You can't export crude oil from the United States, a relic of the 1970's oil crisis. However, you can export crude oil that's been processed, even if it's just a little bit processed. That's a bandwagon that Kinder Morgan Energy Partners (UNKNOWN:KMP.DL) has already jumped on with BP (NYSE:BP). Now Magellan Midstream Partners (NYSE:MMP) is getting in on the act, too.
Crude oil and natural gas exports are heavily restricted. However, processed crude or gas can be exported. That's one of the reasons why oil and natural gas refining byproduct propane exports have rocketed over the last couple of years, going up from around 100,000 barrels a day to almost 400,000. Although most pure-play propane options are domestically oriented, about 15% of NGL Energy Partners' (NYSE:NGL) business is in the propane logistics space.
So, if you are looking to invest in propane's export growth, NGL is just about the closest you'll get. Its propane terminals and storage facilities are essentially the infrastructure needed to support the fuel's export. That said, NGL is also in position to benefit from changes in the oil industry. After its nearly $900 million acquisition of Gravilon, crude logistics will make up about half of the partnership's business. The deal more then doubles the number of NGLs Gulf Coast terminals.
Just barely touched
That's not such a bad position to be in, particularly if the Kinder Morgan Energy Partners' $370 million condensate processing facility starts a trend. International oil giant BP is taking all of the plant's 100,000 barrels a day of capacity. The rub is that the facility isn't really refining oil; it's splitting it. Kinder Morgan Energy Partners' CEO Richard Kinder explained in the partnership's fourth quarter conference call that, "It's not refined products, but it will facilitate..." the ability to, "...move the split product out."
In other words, Kinder Morgan Energy Partners and BP are doing just enough to get around the oil export ban. In fact, the plant's output will likely undergo additional processing wherever it goes before it's used. And now Magellan Midstream Partners is set to spend $250 million to build a 50,000 barrel a day splitter.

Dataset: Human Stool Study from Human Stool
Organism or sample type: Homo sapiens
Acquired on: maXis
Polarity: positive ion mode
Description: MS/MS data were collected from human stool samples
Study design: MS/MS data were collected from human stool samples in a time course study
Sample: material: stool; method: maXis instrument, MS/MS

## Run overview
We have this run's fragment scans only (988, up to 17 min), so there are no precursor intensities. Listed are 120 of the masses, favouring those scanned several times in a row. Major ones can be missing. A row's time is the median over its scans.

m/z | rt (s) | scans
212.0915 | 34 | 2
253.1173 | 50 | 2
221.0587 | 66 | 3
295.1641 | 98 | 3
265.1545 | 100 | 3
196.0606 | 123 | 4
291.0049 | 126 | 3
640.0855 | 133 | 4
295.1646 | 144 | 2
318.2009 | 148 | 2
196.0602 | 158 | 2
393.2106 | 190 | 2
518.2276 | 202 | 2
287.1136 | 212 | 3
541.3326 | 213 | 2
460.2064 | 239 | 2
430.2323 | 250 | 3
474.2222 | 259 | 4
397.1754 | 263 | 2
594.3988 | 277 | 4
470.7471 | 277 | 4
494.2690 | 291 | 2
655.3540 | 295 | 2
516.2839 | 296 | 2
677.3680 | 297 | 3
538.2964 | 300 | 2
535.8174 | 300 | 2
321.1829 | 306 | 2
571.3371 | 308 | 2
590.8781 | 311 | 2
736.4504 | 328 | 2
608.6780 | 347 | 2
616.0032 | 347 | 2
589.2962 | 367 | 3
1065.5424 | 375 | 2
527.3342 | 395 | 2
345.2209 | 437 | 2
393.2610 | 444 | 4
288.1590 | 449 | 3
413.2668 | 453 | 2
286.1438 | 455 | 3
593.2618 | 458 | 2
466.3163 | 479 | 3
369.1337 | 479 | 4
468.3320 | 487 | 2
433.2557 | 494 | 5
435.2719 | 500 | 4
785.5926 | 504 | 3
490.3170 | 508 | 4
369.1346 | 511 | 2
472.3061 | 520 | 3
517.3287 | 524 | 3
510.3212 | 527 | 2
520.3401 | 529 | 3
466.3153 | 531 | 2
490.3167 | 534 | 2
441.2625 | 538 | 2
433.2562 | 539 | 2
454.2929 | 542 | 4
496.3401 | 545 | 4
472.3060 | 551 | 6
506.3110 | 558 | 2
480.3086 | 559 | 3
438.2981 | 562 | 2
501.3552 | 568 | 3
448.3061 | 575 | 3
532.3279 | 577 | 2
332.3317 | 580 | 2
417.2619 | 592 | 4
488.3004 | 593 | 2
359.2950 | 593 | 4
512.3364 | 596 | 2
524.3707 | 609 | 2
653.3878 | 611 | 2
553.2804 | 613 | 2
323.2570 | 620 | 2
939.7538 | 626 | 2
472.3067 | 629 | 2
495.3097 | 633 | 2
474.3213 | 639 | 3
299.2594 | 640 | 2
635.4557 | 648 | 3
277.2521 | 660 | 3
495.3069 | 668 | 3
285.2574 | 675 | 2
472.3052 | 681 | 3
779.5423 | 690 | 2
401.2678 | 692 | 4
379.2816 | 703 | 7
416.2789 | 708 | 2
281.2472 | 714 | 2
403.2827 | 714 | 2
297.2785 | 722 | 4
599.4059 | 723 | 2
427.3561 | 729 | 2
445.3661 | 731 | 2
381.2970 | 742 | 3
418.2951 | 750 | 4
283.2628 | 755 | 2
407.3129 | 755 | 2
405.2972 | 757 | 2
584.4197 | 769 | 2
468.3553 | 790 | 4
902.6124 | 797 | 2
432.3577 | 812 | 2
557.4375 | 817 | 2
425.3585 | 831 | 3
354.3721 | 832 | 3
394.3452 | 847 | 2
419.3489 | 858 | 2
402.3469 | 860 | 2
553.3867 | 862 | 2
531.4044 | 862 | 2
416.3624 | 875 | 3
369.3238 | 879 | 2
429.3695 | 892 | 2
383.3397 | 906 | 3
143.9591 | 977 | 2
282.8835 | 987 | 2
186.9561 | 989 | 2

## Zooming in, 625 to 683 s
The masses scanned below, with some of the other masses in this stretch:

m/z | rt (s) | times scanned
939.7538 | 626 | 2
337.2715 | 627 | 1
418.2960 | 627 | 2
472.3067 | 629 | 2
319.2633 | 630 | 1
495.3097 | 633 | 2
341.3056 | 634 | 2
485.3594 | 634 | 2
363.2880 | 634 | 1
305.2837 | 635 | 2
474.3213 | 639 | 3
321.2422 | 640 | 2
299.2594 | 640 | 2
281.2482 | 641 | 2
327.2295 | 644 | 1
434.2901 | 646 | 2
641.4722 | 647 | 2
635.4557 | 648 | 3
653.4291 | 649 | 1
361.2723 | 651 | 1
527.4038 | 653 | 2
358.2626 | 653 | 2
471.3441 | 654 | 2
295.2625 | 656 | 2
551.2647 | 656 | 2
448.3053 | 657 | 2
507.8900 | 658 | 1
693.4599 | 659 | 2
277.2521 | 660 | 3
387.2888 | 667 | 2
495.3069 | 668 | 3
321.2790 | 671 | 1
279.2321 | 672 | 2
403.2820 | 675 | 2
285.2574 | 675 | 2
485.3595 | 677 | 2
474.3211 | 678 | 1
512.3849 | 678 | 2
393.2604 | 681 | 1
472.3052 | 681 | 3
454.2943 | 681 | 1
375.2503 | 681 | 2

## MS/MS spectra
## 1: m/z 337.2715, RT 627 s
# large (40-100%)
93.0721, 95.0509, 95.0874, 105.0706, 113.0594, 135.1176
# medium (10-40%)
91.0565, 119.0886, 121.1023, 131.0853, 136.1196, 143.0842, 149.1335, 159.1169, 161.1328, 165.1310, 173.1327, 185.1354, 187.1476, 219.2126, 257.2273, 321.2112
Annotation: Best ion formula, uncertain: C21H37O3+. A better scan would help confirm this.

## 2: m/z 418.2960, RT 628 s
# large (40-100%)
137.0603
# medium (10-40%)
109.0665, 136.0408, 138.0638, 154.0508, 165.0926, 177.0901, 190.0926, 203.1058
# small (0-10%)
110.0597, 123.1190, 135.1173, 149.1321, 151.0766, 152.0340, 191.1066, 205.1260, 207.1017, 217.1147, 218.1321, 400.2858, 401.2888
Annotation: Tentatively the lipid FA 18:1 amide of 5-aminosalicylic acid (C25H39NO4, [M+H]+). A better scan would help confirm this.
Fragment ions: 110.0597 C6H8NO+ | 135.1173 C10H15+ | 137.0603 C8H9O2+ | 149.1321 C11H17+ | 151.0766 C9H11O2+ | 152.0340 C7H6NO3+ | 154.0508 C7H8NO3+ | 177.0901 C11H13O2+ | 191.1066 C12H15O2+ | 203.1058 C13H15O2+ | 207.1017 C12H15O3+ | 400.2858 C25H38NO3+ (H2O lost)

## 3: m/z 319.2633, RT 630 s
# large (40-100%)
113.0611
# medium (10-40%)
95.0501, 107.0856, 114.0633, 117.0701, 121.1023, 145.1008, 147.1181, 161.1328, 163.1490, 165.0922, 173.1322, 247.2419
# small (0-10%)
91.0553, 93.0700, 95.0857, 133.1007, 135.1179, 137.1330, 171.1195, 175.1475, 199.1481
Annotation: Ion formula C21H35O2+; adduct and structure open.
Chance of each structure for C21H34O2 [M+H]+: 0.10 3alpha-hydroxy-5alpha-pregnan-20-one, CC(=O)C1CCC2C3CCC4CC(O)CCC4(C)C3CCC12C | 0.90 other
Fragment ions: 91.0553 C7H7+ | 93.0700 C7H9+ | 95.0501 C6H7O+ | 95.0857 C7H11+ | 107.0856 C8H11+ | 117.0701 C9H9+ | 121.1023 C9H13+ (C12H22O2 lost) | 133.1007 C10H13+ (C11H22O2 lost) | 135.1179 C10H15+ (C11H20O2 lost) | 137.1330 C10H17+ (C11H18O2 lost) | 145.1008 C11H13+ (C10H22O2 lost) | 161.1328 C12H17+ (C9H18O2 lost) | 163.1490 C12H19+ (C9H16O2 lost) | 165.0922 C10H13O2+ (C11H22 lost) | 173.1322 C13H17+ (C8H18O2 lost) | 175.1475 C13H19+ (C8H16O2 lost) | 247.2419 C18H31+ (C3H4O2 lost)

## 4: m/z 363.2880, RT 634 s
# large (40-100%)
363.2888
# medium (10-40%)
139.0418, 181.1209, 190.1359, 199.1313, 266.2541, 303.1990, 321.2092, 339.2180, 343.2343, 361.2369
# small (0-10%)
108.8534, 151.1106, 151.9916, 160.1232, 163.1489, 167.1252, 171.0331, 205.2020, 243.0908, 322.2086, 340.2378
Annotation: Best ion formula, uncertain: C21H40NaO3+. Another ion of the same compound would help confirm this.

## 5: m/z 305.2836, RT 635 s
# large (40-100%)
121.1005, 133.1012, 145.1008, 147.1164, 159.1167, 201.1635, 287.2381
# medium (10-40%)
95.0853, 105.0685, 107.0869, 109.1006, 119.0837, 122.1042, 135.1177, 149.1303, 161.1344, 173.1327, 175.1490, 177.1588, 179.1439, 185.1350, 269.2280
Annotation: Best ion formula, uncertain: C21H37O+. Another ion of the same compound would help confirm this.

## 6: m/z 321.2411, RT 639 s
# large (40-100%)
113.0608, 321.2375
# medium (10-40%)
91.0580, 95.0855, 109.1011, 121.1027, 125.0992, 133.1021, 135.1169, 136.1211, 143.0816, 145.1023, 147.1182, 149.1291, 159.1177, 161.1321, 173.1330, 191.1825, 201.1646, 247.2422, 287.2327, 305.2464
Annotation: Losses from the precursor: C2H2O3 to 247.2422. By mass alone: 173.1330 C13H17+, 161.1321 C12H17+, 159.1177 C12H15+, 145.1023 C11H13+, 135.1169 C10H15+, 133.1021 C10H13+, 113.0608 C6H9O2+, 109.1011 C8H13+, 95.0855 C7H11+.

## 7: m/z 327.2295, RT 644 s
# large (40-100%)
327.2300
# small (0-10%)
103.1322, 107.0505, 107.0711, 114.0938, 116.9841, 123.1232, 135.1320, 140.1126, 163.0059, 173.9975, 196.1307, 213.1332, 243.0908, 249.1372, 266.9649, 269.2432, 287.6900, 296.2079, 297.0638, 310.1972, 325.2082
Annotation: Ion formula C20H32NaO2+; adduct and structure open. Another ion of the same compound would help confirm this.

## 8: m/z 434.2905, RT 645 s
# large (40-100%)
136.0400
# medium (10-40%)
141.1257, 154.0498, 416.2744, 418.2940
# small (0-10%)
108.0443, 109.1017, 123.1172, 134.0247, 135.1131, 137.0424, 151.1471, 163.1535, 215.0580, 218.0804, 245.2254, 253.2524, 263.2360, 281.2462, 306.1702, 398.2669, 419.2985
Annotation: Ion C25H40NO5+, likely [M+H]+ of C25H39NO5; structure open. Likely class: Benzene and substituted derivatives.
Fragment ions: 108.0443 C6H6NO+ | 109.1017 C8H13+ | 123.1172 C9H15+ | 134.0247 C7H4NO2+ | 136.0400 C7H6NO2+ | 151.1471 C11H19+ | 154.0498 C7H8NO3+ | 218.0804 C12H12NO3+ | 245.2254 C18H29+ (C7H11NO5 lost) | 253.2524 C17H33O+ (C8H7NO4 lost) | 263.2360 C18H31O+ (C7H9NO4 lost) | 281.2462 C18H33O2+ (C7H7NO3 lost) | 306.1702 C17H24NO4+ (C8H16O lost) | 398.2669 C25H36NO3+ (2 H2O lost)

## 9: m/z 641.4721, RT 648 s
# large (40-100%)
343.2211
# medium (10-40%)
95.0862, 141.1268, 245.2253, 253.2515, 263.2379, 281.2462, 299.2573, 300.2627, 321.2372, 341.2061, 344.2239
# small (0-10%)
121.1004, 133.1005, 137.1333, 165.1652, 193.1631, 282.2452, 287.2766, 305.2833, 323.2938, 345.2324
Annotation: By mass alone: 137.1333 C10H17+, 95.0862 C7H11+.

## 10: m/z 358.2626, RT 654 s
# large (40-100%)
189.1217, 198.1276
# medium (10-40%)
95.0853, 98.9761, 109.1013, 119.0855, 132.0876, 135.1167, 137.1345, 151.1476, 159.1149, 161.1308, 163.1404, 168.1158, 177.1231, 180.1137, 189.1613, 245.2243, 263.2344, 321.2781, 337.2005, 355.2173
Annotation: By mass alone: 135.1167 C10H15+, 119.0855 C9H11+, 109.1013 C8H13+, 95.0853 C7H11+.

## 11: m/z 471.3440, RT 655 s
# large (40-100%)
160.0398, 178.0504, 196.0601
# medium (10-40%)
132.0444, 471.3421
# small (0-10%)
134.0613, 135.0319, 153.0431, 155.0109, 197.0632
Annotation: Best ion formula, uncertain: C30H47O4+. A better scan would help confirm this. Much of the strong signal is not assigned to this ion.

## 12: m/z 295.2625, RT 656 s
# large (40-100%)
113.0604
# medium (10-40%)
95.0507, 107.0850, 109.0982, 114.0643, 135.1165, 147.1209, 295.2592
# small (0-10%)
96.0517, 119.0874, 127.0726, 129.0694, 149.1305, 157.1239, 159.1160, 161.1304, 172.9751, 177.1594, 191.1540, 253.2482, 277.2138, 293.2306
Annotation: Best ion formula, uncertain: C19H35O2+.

Magellan's project is in conjunction with commodity trader Trafigura Beheer. Magellan can double the plant's capacity if there's enough demand. Kinder Morgan Energy Partners can double its capacity, too, for that matter. And if the demand for propane is any indication, such growth is highly likely.
More on the way?
Valero (NYSE:VLO) is another company looking to the export market for growth and a name that's been mentioned alongside Kinder Morgan and Magellan in the splitter space. Valero notes that because of a , "...continued shift toward exports, U.S. net exports of petroleum products have increased from 335 MBPD in 2010 to 1,797 MBPD in 2013." The company's, "...share of U.S. exports has averaged 20% to 25% over the past few years."
With international demand "pulling" products from the U.S. market, Valero is already taking advantage of exporting refined products, notably diesel fuel going to Latin America and Europe. Getting on the splitter bandwagon would give it yet another refined product to export. And part of the allure is that such plants are relatively inexpensive to build, costing as little as 10% of the amount to build a full-scale refinery.
Expansion on the way
Watch the news for more splitters. The United States' role in the world is changing and the oil industry has found a way to get around rules that seem out of date in today's market. If Kinder Morgan and Magellan find success, they'll be at the forefront of a potentially big industry shift. And they'll have built in growth prospects at the new plants, too. Valero, meanwhile, is already big on the export front and could use splitters to get even bigger at a relatively low cost.
Reuben Brewer has a position in Kinder Morgan Energy Partners. The Motley Fool recommends Magellan Midstream Partners, L.P.. Try any of our Foolish newsletter services free for 30 days. We Fools may not all hold the same opinions, but we all believe that considering a diverse range of insights makes us better investors. The Motley Fool has a disclosure policy.